"We pop out and come into the world and music is there. We didn't invent it - it's all organised in the atmosphere by divinity or whatever. It's a miracle." - John Williams-

 

I think music is a stream of some kind. It could be blood. It could be water. It could be ether. Whatever it is it seems to be a living, organic force that’s in motion, that serves humanity and is part of humanity and part of what describes us as humans. We sing, play, dance, all the things that we do. And there is a vibrant and great literature we have been given. ... As musicians, we join the stream. We swim in the stream with all the other millions of music makers. It’s a life force, a strong one, surrounding us and we are part of it. -John Williams-


#1086 Quintus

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Posted 17 February 2012 - 08:11 AM

Laurie's performance a masterpiece of absent minded ease and ineptitude,


Before House came along, it was the only role he knew. He literally did the same routine in everything he was in ;)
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#1087 Stefancos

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Posted 17 February 2012 - 08:19 AM

Indeed. In that way House was a stunning revelation. Not so much because of the flawless American accent, but because Laurie could play someone with a brain.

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#1088 Koray Savas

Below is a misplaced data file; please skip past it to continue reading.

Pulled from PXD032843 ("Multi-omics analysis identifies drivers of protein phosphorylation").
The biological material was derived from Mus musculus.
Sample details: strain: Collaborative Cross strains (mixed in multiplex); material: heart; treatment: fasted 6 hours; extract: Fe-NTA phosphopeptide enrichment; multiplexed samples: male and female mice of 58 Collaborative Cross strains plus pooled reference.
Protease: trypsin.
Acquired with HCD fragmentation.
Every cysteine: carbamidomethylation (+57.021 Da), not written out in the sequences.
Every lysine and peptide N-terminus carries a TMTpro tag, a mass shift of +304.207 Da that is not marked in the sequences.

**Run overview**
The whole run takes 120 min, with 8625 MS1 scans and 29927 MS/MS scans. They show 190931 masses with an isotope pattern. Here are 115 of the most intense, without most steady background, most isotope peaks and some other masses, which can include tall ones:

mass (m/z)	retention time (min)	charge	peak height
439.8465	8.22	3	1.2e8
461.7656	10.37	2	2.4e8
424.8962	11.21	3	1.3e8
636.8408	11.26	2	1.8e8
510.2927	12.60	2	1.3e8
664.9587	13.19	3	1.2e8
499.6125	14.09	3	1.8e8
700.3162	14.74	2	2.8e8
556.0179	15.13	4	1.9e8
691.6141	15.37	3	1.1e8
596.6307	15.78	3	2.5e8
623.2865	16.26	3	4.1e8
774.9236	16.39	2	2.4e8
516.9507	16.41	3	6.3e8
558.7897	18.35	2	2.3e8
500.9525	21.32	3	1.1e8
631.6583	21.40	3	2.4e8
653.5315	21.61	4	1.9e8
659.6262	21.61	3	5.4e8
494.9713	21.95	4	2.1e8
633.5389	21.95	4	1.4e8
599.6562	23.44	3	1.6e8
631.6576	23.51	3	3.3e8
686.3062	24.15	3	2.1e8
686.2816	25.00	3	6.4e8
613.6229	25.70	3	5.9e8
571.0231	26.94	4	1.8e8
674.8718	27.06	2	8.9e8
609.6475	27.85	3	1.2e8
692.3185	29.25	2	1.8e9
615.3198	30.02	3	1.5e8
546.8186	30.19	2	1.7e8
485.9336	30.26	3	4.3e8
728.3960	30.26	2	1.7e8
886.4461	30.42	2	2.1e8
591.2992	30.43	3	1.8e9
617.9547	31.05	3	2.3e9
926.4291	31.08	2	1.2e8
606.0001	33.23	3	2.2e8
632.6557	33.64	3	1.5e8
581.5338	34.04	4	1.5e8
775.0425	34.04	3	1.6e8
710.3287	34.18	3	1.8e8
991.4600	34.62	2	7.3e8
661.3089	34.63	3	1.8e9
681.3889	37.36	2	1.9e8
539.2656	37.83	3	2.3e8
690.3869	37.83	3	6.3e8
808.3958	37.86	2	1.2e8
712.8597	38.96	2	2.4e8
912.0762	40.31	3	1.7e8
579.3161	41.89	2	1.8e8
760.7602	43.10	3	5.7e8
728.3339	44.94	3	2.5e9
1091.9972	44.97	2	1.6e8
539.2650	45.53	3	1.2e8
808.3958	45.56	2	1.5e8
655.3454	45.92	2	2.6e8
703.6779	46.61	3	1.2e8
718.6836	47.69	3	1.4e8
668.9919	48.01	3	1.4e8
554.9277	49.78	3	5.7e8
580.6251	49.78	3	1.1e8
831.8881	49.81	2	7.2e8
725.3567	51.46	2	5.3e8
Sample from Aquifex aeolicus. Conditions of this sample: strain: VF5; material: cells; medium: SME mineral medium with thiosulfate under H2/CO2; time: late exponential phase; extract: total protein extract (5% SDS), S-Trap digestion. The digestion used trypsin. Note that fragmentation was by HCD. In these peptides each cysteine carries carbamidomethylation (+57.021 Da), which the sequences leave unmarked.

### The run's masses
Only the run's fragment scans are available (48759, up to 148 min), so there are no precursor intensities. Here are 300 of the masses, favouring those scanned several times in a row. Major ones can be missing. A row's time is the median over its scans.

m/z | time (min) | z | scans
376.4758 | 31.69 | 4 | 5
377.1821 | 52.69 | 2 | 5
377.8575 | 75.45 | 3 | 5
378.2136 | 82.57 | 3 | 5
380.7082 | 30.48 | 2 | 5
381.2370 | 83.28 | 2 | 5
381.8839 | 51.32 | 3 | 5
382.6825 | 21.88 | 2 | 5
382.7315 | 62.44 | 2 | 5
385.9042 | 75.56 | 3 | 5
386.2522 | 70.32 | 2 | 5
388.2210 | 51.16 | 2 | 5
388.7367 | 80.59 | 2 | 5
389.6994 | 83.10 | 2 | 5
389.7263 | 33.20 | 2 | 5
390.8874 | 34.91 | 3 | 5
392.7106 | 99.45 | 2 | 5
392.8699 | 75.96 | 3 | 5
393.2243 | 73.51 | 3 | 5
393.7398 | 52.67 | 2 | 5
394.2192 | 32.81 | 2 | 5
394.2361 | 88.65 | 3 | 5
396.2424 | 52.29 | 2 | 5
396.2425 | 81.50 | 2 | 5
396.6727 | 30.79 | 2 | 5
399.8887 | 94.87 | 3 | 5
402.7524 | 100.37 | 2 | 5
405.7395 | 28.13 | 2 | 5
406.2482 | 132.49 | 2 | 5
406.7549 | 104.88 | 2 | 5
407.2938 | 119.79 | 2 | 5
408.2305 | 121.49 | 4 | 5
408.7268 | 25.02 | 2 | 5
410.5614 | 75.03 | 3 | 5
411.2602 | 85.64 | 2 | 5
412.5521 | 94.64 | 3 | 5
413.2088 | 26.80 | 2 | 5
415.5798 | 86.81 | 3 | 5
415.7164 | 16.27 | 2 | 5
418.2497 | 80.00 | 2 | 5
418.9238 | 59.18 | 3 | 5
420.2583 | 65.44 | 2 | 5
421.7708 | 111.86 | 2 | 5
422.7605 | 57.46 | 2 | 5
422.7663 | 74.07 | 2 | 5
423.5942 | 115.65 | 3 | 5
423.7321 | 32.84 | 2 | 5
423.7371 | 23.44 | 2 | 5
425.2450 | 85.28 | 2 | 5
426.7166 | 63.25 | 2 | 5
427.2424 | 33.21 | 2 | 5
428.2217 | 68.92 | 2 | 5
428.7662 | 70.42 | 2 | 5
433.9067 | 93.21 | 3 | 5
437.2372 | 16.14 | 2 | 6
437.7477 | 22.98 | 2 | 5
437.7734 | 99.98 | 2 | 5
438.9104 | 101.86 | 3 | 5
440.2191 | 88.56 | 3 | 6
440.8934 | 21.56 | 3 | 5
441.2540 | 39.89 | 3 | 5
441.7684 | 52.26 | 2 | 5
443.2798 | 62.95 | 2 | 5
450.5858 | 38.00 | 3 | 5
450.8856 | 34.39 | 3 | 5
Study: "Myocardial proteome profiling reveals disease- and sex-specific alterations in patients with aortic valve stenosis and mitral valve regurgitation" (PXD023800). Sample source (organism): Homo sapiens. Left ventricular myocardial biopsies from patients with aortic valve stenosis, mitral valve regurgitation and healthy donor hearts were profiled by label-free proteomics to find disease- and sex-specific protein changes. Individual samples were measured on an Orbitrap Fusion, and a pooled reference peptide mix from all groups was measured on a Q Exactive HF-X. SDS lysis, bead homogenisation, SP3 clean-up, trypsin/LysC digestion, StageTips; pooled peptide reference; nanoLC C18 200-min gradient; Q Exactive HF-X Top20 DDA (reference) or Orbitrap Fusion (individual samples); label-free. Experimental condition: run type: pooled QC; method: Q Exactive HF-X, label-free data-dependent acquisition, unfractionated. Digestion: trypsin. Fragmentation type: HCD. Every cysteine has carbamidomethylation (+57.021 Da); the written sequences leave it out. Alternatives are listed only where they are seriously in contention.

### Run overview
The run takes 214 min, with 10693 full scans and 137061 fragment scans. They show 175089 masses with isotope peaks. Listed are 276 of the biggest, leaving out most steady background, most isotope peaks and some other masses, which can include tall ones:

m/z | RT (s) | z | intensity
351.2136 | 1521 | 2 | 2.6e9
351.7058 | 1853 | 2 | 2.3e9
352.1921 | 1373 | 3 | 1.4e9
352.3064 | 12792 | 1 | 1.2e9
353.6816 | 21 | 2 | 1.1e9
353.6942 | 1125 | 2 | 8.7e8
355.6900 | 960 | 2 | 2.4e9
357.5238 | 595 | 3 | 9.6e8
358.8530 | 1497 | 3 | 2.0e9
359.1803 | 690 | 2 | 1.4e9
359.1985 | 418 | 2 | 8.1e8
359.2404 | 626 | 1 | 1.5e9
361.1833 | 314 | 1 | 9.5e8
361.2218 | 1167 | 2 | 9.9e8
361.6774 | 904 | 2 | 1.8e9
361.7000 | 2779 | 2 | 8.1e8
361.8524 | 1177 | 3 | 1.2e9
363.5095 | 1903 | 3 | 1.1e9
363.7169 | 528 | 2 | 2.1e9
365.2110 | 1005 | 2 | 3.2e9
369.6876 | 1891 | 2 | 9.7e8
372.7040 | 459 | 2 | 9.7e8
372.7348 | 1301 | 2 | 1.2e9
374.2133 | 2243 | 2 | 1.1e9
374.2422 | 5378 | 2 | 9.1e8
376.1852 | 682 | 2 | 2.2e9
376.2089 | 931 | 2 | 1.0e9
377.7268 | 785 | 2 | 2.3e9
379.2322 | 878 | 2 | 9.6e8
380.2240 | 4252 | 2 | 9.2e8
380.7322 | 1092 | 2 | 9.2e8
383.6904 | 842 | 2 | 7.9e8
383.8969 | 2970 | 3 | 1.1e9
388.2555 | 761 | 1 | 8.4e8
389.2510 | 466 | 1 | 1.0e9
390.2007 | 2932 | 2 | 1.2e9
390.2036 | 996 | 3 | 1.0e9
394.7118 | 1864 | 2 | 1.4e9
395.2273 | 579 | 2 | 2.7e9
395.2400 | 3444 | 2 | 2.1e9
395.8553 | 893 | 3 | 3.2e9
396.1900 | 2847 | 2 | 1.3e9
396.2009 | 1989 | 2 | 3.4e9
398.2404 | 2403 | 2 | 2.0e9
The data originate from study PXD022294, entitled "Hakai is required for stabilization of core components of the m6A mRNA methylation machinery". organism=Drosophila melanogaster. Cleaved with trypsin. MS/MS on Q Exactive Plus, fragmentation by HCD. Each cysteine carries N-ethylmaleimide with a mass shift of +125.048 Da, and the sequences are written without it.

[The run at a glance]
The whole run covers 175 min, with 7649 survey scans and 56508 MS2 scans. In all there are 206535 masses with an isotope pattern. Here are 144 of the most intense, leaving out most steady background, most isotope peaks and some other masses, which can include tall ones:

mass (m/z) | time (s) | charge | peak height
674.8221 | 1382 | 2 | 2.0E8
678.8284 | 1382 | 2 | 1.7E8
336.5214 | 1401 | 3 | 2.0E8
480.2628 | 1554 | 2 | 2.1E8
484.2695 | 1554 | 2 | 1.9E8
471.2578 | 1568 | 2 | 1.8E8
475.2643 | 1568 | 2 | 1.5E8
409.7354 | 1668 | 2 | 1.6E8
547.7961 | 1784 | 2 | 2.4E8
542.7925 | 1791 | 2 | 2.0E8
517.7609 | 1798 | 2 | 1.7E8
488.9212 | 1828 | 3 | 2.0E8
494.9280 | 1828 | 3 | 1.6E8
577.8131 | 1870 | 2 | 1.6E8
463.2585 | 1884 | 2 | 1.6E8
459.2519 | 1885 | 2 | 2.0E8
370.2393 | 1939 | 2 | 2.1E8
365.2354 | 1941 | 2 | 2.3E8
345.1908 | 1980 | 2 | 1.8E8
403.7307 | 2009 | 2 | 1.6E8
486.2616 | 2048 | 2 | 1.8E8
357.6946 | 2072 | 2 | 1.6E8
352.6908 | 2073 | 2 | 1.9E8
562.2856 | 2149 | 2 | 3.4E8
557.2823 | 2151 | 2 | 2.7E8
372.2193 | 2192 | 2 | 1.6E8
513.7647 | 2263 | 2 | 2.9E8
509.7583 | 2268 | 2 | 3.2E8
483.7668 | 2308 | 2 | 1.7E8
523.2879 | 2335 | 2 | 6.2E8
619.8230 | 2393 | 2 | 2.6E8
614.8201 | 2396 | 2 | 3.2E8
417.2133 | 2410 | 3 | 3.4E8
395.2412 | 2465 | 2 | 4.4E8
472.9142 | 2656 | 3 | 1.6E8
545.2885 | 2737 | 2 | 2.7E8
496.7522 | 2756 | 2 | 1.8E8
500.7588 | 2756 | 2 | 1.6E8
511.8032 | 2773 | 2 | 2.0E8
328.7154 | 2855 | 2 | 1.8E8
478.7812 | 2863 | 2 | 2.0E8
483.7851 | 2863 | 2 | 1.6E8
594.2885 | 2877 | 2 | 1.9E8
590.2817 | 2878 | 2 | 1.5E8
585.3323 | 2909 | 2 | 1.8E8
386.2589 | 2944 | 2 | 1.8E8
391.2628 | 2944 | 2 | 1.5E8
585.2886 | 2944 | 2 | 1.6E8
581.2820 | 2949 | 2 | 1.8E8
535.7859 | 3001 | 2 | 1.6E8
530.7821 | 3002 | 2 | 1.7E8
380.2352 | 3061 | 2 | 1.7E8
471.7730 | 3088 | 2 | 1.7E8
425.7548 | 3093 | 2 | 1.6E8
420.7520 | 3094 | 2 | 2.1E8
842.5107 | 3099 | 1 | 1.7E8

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Posted 17 February 2012 - 08:25 AM


Hung is also very good, I'm so bummed they didn't renew it. The season 3 finale was a non-finale!

Boardwalk Empire only works if you watch every episode in order. Otherwise nothing will make sense


But if it does, it's a hell of a saga. Think of ONCE UPON A TIME IN AMERICA spun over 30 hours.


I think Once Upon A Time In America is great just the way it is, at 4 hours.
"Close Encounters to me is as good a piece of concert music as the 20th century has produced. Everybody fixates on... the Superman fanfare, or Star Wars - Main Theme, or the Raiders March. It's what happens after that, it's not the big popular hook where you go: 'My God John Williams is a genius.' Y'know it's the stuff which is maybe less hooky and less hummable, but is great art." - Hans Zimmer

#1089 Incanus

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Posted 17 February 2012 - 08:46 AM


Laurie's performance a masterpiece of absent minded ease and ineptitude,


Before House came along, it was the only role he knew. He literally did the same routine in everything he was in ;)

Yeah that was a bit the case. But I think Bertie Wooster is the epitome of this particular style and really fits the character like a glove. Especially his eyes bulging with disbelief and horror are so funny And funnily Fry and Laurie reminisced in a recent documentary how Laurie gets so beaten up in all these comedic roles. As Fry put it, people just love to beat the crap out of him. :lol:

Ars superior est vita hominum.

 

"We pop out and come into the world and music is there. We didn't invent it - it's all organised in the atmosphere by divinity or whatever. It's a miracle." - John Williams-

 

I think music is a stream of some kind. It could be blood. It could be water. It could be ether. Whatever it is it seems to be a living, organic force that’s in motion, that serves humanity and is part of humanity and part of what describes us as humans. We sing, play, dance, all the things that we do. And there is a vibrant and great literature we have been given. ... As musicians, we join the stream. We swim in the stream with all the other millions of music makers. It’s a life force, a strong one, surrounding us and we are part of it. -John Williams-